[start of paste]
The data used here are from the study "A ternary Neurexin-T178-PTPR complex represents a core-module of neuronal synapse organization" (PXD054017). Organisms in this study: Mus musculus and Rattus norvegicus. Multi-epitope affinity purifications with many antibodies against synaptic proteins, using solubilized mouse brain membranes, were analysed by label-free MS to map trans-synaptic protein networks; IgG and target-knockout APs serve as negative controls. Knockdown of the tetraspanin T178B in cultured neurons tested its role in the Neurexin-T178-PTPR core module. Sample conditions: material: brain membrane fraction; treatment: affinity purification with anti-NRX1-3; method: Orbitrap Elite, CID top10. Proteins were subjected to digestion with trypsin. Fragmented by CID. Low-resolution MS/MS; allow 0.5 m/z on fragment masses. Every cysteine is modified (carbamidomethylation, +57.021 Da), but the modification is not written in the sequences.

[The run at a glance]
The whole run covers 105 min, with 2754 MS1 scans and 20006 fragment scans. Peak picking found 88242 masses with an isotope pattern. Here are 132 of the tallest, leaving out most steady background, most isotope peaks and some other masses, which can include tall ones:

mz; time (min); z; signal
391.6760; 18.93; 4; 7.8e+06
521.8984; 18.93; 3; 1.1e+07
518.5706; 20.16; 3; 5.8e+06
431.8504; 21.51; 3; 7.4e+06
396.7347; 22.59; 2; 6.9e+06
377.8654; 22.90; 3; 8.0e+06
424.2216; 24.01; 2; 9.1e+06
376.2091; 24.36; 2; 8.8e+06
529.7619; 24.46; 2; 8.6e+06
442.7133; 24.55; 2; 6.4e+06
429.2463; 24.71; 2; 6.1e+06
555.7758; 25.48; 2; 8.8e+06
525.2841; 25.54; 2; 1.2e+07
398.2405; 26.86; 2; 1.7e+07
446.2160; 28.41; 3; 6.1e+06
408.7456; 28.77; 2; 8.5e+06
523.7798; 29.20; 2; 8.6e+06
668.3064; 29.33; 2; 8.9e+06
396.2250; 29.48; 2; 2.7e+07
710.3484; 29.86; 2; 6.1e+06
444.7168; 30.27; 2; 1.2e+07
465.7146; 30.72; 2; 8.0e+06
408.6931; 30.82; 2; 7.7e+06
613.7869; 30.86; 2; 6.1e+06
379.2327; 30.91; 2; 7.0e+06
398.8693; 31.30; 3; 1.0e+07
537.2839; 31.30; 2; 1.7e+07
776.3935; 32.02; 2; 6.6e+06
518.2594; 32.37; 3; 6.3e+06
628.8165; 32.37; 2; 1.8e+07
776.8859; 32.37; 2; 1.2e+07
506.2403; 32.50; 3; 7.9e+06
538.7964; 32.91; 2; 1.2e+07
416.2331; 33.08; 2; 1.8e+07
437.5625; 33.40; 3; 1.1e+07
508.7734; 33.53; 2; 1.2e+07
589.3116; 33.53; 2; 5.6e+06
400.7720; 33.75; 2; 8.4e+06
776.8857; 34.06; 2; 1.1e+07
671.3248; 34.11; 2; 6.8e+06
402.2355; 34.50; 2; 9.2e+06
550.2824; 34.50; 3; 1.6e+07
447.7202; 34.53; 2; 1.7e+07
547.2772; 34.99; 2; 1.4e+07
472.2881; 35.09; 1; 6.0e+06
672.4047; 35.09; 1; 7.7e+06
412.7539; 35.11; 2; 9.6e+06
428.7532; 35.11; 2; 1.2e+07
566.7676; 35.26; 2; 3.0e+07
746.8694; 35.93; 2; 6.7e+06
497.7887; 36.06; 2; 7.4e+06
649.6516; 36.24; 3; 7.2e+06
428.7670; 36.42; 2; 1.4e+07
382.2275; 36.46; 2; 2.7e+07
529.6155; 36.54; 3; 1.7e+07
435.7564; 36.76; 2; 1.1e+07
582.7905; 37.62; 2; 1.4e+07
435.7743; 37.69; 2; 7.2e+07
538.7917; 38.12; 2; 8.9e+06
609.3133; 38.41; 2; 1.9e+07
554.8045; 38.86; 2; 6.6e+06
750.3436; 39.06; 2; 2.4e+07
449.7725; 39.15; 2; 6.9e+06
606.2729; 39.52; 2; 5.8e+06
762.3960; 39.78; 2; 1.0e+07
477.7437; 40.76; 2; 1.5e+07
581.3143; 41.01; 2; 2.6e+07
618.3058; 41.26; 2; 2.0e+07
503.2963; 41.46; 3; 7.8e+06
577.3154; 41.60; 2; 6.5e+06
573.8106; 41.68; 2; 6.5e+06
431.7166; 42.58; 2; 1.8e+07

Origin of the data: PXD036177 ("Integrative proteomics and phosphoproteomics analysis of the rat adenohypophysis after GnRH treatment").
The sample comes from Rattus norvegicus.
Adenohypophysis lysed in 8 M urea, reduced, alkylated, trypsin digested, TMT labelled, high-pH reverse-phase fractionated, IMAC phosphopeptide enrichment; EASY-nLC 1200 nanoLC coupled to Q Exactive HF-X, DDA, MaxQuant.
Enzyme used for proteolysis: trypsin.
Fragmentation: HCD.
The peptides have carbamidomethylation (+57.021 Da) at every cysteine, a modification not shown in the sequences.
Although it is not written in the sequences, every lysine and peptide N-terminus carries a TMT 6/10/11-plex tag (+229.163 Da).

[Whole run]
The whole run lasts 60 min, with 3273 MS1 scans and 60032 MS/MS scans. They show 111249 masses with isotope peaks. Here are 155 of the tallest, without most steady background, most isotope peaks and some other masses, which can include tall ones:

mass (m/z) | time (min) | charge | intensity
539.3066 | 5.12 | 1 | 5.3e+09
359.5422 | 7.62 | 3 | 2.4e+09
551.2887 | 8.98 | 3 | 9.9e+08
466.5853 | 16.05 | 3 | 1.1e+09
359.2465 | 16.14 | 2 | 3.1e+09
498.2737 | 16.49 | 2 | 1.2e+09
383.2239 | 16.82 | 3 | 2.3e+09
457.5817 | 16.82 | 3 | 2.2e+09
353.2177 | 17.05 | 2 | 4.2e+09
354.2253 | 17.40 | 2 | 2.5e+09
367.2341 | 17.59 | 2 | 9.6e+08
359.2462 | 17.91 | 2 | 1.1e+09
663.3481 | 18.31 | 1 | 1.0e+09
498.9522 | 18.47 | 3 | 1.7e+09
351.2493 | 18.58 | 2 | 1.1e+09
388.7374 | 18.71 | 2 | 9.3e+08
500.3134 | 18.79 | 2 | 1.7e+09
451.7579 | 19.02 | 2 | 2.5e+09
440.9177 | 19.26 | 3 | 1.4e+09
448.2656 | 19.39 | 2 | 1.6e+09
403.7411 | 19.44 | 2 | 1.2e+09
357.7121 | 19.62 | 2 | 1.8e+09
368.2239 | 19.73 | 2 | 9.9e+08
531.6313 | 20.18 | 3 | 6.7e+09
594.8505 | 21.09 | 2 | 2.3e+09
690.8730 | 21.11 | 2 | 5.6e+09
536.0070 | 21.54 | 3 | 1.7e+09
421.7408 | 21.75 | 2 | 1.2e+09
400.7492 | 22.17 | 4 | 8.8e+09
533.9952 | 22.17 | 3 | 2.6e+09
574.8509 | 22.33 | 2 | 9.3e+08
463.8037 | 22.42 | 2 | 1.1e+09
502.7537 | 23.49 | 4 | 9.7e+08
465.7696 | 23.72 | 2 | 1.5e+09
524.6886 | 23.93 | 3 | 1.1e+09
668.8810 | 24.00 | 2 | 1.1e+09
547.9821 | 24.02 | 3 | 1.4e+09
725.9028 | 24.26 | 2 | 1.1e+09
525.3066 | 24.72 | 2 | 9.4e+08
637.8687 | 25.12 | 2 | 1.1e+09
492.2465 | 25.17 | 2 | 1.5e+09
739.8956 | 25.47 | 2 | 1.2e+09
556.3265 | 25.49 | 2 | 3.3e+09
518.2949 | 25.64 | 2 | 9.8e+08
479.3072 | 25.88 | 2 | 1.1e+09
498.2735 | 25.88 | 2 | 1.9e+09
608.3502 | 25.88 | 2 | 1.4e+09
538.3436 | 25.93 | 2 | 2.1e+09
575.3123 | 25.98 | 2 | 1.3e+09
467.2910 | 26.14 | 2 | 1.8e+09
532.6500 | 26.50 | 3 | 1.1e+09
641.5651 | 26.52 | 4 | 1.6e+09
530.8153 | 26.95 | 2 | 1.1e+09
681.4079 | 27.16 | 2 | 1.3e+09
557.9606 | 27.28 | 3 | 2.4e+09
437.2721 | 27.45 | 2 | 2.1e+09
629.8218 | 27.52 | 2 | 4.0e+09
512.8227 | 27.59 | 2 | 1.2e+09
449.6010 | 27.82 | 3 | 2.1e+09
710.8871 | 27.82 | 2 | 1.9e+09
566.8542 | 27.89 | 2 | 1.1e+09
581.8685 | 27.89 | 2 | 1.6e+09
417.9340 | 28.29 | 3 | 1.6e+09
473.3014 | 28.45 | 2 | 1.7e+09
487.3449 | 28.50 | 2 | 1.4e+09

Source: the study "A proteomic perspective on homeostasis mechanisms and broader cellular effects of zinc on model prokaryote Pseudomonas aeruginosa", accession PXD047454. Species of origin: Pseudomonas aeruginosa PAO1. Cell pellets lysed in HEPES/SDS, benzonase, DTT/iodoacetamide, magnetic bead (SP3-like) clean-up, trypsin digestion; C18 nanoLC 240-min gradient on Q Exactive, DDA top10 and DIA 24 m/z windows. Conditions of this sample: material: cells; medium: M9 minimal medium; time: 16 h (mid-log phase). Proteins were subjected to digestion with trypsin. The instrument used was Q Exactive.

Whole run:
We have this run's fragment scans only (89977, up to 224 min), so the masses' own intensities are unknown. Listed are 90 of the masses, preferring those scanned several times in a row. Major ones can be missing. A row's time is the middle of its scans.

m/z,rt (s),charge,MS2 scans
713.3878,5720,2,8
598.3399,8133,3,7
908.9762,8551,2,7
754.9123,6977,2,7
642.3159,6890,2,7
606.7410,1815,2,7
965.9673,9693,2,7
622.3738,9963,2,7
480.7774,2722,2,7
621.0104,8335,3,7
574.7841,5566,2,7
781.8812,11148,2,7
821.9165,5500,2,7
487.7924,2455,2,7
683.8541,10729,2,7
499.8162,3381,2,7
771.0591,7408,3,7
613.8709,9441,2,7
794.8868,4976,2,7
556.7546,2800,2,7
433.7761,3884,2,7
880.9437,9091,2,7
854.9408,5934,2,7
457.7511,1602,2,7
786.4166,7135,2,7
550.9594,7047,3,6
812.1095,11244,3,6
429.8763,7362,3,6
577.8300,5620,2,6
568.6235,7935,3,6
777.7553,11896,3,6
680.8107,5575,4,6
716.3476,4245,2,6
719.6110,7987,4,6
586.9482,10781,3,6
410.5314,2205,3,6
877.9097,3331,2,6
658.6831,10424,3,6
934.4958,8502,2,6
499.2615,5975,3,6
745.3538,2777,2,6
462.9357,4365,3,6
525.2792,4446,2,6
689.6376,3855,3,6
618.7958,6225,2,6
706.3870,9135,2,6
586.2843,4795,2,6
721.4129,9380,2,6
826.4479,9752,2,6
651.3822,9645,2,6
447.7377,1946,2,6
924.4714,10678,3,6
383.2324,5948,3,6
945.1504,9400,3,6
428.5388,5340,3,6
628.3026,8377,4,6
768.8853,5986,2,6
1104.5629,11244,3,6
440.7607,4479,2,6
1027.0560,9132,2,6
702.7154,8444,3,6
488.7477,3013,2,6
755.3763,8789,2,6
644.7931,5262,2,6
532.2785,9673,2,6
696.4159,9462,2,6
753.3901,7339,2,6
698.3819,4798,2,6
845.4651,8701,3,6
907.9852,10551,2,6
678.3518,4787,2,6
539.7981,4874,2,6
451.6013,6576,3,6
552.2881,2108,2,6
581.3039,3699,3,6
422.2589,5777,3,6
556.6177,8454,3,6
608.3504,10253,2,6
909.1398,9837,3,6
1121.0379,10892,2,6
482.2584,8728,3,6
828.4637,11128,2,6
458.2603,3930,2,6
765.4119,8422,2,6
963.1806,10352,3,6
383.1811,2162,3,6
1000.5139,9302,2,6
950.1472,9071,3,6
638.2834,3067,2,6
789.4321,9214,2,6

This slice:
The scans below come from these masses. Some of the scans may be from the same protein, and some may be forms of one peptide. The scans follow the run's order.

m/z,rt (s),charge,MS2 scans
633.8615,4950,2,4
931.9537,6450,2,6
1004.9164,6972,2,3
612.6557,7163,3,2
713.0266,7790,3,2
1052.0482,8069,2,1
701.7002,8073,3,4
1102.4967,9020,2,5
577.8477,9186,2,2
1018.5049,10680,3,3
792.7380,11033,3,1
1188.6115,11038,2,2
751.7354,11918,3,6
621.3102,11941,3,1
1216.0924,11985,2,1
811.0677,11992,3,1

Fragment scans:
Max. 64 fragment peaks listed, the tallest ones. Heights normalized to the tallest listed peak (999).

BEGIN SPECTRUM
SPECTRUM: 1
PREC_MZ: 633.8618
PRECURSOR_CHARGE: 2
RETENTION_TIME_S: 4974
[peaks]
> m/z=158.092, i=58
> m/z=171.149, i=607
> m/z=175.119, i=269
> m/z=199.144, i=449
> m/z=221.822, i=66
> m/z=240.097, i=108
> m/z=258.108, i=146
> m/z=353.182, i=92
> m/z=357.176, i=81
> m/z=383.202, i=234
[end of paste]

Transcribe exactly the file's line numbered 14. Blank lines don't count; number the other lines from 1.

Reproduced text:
442.7133; 24.55; 2; 6.4e+06